Number three, and this actually… Sorry, I got ahead of myself. Schedule another tweet in the future. The half-life of a tweet is so short that you need to repeat yourself in the future to get the word out for valuable content. There’s a lot of tools out there, Hootsuite, Buffer. Our Church Butler product actually allows you to pre-schedule stuff in the future. So if you’re a Church Butler member, you should be using the Auto Platform tool to schedule your content out there. CoSchedule is a good plugin that we like.

Now, number four is Facebook. Facebook is still the hub for social. Today in 2019, a lot of subsegments might have moved on. You might think that it’s 40-year-olds for… middle school for 40-year-old. You might think it’s irrelevant more and more. However, everyone is still on Facebook. This is one place. It’s a home base that you need to treat with respect because you can get your content out to a lot of people still on Facebook.

Number five is to add a social action pull quote to your actual blog post. So what does that mean? You know how in magazines and newspapers you’ll read the article on any given page. They’ll have a call out box and they’ll put a quote from the article in that box. Nice big. That’s a pullout… pull quote. There are actual plugins that make it easy to create those boxes with a pull quote. You can actually also create links in your blog post so that when they click the quote that you want them to share, it will actually spawn Twitter. It’ll open their Twitter accounts and it also pre-populate that quote and anything else you want to put in there for them already so that they just need to hit publish and the tweet will go out. Click to Tweet is a great tool to try and experiment for that one.

Number six is, notify anyone you mentioned or link to in the post. This is a great exercise. When you’re writing blog content, you want to try to figure out, can you refer to resources out there on the net or mention people as examples. You want to humanize your stories. Once you do that, if you publish it, hey, just send the link to the person that you mentioned. If you celebrated them in or set them up as a hero, an example, it’s great to get an email. Say, “Hey, I wrote about you, just to let you know.” Most times, that person is going to be flattered and they’re going to share it on their social networks, etc.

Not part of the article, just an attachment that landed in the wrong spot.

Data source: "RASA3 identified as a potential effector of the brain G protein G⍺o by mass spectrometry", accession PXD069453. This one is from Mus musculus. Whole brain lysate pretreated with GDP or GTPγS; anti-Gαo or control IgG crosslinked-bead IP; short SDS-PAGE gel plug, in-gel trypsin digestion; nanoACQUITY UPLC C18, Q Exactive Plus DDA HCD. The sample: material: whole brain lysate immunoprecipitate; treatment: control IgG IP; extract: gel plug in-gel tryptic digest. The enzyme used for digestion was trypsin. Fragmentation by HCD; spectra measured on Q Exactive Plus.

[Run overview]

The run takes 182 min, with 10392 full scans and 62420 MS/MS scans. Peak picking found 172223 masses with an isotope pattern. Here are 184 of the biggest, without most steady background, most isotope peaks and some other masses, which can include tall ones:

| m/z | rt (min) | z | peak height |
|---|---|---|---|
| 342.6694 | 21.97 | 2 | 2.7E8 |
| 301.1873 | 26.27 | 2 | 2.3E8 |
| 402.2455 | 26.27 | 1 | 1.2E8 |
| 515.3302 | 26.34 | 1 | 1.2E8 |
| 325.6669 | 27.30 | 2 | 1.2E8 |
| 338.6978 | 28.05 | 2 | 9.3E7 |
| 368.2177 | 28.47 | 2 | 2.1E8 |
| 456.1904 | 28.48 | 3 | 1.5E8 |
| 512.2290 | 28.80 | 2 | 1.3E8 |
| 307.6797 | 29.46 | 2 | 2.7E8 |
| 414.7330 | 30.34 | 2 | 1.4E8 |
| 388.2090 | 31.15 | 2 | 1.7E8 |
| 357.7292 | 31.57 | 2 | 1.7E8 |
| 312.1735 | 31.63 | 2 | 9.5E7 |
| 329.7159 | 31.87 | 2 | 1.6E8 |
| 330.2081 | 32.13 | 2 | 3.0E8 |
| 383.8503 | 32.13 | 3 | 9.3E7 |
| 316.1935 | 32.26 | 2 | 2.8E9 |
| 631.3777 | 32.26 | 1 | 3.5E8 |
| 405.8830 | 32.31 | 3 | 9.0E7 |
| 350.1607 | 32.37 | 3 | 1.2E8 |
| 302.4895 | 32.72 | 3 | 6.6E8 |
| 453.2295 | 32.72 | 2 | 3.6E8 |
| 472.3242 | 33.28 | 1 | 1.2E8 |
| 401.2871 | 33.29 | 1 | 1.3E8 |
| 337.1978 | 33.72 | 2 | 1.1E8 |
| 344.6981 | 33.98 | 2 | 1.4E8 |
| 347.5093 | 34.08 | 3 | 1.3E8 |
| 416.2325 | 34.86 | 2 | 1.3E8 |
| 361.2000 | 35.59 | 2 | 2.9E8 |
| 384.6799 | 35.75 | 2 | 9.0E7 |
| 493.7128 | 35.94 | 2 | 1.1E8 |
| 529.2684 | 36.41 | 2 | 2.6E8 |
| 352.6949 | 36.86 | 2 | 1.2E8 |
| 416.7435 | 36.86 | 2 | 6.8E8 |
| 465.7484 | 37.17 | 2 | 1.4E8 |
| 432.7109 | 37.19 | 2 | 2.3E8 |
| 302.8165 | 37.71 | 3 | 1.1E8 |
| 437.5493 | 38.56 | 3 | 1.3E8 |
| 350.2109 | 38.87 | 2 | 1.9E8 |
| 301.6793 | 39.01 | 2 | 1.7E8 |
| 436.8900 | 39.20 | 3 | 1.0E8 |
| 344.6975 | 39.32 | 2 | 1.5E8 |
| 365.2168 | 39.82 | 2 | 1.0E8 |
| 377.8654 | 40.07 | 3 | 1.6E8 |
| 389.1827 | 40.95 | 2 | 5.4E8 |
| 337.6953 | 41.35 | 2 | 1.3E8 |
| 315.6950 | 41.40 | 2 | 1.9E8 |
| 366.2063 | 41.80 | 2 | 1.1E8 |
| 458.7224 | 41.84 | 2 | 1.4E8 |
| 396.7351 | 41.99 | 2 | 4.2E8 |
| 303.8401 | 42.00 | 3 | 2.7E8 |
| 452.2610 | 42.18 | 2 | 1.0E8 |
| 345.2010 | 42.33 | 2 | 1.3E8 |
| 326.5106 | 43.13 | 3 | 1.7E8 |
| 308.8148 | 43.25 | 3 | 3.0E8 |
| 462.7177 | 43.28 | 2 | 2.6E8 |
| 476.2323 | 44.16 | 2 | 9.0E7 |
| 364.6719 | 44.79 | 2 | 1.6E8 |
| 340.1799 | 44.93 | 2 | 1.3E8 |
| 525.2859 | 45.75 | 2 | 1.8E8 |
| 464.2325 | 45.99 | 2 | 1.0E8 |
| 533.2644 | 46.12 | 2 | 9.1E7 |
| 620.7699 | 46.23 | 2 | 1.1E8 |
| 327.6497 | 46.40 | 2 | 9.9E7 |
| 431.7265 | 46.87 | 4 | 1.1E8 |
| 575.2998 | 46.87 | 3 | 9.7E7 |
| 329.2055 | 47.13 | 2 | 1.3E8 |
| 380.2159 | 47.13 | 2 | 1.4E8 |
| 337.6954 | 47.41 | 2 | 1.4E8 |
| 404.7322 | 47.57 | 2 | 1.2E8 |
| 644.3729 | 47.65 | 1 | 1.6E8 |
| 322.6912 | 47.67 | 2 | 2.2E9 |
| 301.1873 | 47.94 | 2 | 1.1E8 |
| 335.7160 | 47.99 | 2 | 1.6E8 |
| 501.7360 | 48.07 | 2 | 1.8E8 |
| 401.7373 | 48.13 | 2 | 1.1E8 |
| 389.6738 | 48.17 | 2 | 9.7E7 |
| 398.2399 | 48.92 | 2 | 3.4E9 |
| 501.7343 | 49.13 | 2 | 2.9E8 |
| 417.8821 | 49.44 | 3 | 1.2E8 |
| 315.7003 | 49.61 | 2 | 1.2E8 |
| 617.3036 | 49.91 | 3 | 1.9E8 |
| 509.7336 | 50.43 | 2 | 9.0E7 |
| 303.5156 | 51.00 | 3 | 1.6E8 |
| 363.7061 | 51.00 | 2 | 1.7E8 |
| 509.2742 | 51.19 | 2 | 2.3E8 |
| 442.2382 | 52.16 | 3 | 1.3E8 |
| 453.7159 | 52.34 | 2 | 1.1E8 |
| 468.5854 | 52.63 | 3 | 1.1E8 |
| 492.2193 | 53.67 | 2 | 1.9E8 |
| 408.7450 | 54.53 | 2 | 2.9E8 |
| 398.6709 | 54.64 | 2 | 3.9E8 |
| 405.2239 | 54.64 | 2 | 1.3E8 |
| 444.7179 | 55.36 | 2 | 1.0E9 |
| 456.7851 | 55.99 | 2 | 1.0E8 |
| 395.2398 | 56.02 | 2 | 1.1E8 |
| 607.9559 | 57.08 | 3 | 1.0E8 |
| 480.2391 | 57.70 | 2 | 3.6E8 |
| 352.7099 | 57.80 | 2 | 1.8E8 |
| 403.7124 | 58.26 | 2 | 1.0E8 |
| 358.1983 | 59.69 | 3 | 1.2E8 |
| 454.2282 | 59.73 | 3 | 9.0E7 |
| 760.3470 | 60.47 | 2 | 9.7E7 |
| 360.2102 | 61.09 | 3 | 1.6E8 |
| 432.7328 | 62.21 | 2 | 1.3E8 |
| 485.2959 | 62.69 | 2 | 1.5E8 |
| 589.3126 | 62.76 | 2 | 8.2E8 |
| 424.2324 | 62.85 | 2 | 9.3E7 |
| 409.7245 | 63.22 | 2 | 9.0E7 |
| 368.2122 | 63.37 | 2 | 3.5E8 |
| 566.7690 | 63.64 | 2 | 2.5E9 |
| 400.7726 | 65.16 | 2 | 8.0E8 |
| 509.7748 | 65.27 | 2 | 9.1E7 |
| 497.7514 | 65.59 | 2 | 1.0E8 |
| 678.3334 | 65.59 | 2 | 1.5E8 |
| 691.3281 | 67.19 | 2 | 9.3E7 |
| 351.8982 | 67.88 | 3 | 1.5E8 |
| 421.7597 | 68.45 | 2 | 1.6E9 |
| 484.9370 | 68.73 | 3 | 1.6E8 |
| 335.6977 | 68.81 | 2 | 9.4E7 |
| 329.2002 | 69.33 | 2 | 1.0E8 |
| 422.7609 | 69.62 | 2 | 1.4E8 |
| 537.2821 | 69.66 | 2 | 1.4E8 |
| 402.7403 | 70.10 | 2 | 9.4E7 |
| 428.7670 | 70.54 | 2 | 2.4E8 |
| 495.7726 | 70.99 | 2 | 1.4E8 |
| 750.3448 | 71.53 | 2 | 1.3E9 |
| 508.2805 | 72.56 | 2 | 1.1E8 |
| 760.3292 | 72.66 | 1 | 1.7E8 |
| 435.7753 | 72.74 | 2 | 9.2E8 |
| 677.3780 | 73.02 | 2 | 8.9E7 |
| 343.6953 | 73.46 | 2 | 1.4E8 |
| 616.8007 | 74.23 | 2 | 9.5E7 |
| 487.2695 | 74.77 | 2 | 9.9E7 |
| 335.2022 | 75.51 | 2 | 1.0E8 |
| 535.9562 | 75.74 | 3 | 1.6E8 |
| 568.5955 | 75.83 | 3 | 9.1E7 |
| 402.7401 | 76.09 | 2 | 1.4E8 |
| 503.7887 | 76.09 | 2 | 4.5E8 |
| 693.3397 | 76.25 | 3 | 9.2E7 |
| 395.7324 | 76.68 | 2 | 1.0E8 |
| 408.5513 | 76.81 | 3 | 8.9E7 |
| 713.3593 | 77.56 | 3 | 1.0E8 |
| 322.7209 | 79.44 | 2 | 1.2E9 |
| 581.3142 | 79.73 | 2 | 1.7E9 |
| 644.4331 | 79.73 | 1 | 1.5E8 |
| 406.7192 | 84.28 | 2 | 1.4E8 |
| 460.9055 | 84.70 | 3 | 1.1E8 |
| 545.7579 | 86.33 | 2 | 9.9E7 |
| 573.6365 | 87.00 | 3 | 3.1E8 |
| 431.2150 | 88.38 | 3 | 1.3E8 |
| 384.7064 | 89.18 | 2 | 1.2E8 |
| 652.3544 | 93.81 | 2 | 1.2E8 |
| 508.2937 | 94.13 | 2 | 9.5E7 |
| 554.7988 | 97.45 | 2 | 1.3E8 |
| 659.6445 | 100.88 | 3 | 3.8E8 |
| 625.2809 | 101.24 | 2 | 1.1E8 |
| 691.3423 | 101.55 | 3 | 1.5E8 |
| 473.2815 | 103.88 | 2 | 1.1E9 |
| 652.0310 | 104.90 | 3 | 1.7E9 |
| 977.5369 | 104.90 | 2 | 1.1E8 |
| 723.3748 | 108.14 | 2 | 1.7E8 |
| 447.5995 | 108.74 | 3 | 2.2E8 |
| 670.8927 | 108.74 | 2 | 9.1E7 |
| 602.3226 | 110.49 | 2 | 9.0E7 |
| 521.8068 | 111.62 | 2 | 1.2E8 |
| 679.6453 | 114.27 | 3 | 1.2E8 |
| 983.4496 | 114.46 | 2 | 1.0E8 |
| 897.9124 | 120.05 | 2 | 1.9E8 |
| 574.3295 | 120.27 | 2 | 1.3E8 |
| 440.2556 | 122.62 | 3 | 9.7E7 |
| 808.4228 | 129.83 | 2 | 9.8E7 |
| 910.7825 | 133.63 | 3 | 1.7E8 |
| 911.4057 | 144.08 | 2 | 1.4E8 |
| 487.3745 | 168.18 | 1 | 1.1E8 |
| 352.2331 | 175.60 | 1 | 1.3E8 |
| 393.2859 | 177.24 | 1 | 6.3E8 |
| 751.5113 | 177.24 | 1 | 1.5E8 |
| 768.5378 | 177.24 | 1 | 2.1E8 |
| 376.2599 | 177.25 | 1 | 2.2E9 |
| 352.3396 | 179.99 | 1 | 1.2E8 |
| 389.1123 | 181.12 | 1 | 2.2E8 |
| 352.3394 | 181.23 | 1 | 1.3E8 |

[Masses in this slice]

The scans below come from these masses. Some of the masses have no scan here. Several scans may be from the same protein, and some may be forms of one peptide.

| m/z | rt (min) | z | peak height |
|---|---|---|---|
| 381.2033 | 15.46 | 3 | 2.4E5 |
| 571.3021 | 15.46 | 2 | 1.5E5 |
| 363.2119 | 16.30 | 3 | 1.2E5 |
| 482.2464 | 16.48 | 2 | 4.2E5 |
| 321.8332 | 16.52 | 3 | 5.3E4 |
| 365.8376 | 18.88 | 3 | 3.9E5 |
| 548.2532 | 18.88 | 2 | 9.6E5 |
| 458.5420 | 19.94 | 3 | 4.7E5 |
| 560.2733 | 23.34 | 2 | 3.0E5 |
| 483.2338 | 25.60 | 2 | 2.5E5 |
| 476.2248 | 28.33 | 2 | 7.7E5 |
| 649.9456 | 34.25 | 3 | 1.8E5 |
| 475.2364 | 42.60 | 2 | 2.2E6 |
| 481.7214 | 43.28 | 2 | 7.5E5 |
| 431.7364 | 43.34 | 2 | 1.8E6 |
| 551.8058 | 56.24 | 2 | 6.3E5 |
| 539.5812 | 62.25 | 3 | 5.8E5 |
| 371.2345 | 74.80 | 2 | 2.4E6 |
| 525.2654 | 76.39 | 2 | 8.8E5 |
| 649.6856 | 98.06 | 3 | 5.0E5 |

If you actually have a website, find out their social handles and contact them. If they have an email on their website, contact them. Just let them know as a polite gesture that said, “Hey, I just wrote this blog post on this topic.” Then say, “I happened to mention your site here. You might want to take a look and here’s the link. Feel free to share it with your own social networks.” That’s short and sweet and you probably are going to get somewhere between the 20 and 30% hit rate with those people actually actively sharing it across their own networks.

Number seven on the list of things to do after you publish your blog post is, figure out infographic options. We’ve gone from a textual society to a visual society. Anything in the post, think about anything in the post that can be turned into some sort of visual, an image or an infographic. It’s something that explains it, something that represents it. Can it be a text over a headline, graphic text over an image, that we call a quote card, a factoid? Posting an image as you know, gets more eyeballs on an actual piece of content than if it’s just all text. Infographics or visuals is something that you want to figure out, how do you turn this text… body of text into something much more interesting? Animated gifs, embedding that into blog posts is another way to have some fun with them.

Number eight on the list is, take the pdf version of the article that you created early on in this list, right as a content upgrade, and then use that to upload to different sites. SlideShare is one of those sites that you should think about because SlideShare is a content discovery sharing site platform that really is actually quite effective if your content is paired with a smart title and description. You’ve got to think backward, reverse engineer searching what people will be searching for related to the topic of your content. Fill out all the information as you upload the document. It is the largest social document sharing platform today. That’s something that you definitely want to keep an eye on. You want to find other places to upload as well. Facebook groups. Facebook groups allow you to upload documents in many places. You could actually upload it to LinkedIn, to your profile, either as an actual article or offer the link as something that readers can actually download and look at.

Number nine, StumbleUpon. StumbleUpon is a great discovery engine. It has been around for almost eons in internet history. Here, how you tag it and categorize it is key to discovery. Remember, people are stumbling upon going through, rifling through contents. For you to actually categorize it properly will increase the odds that people are going to stop, thumb it up, share it and do something with him.

Lastly is, Reddit. Reddit is a thriving subculture of the internet. If you’re not part of the Reddit community, you should start to look at all the subreddits out there, the subcategories. There are all these niches that people are posting content and having discussions about. That’s someplace that if your content gets discovered, can go viral and find other new audiences across the internet.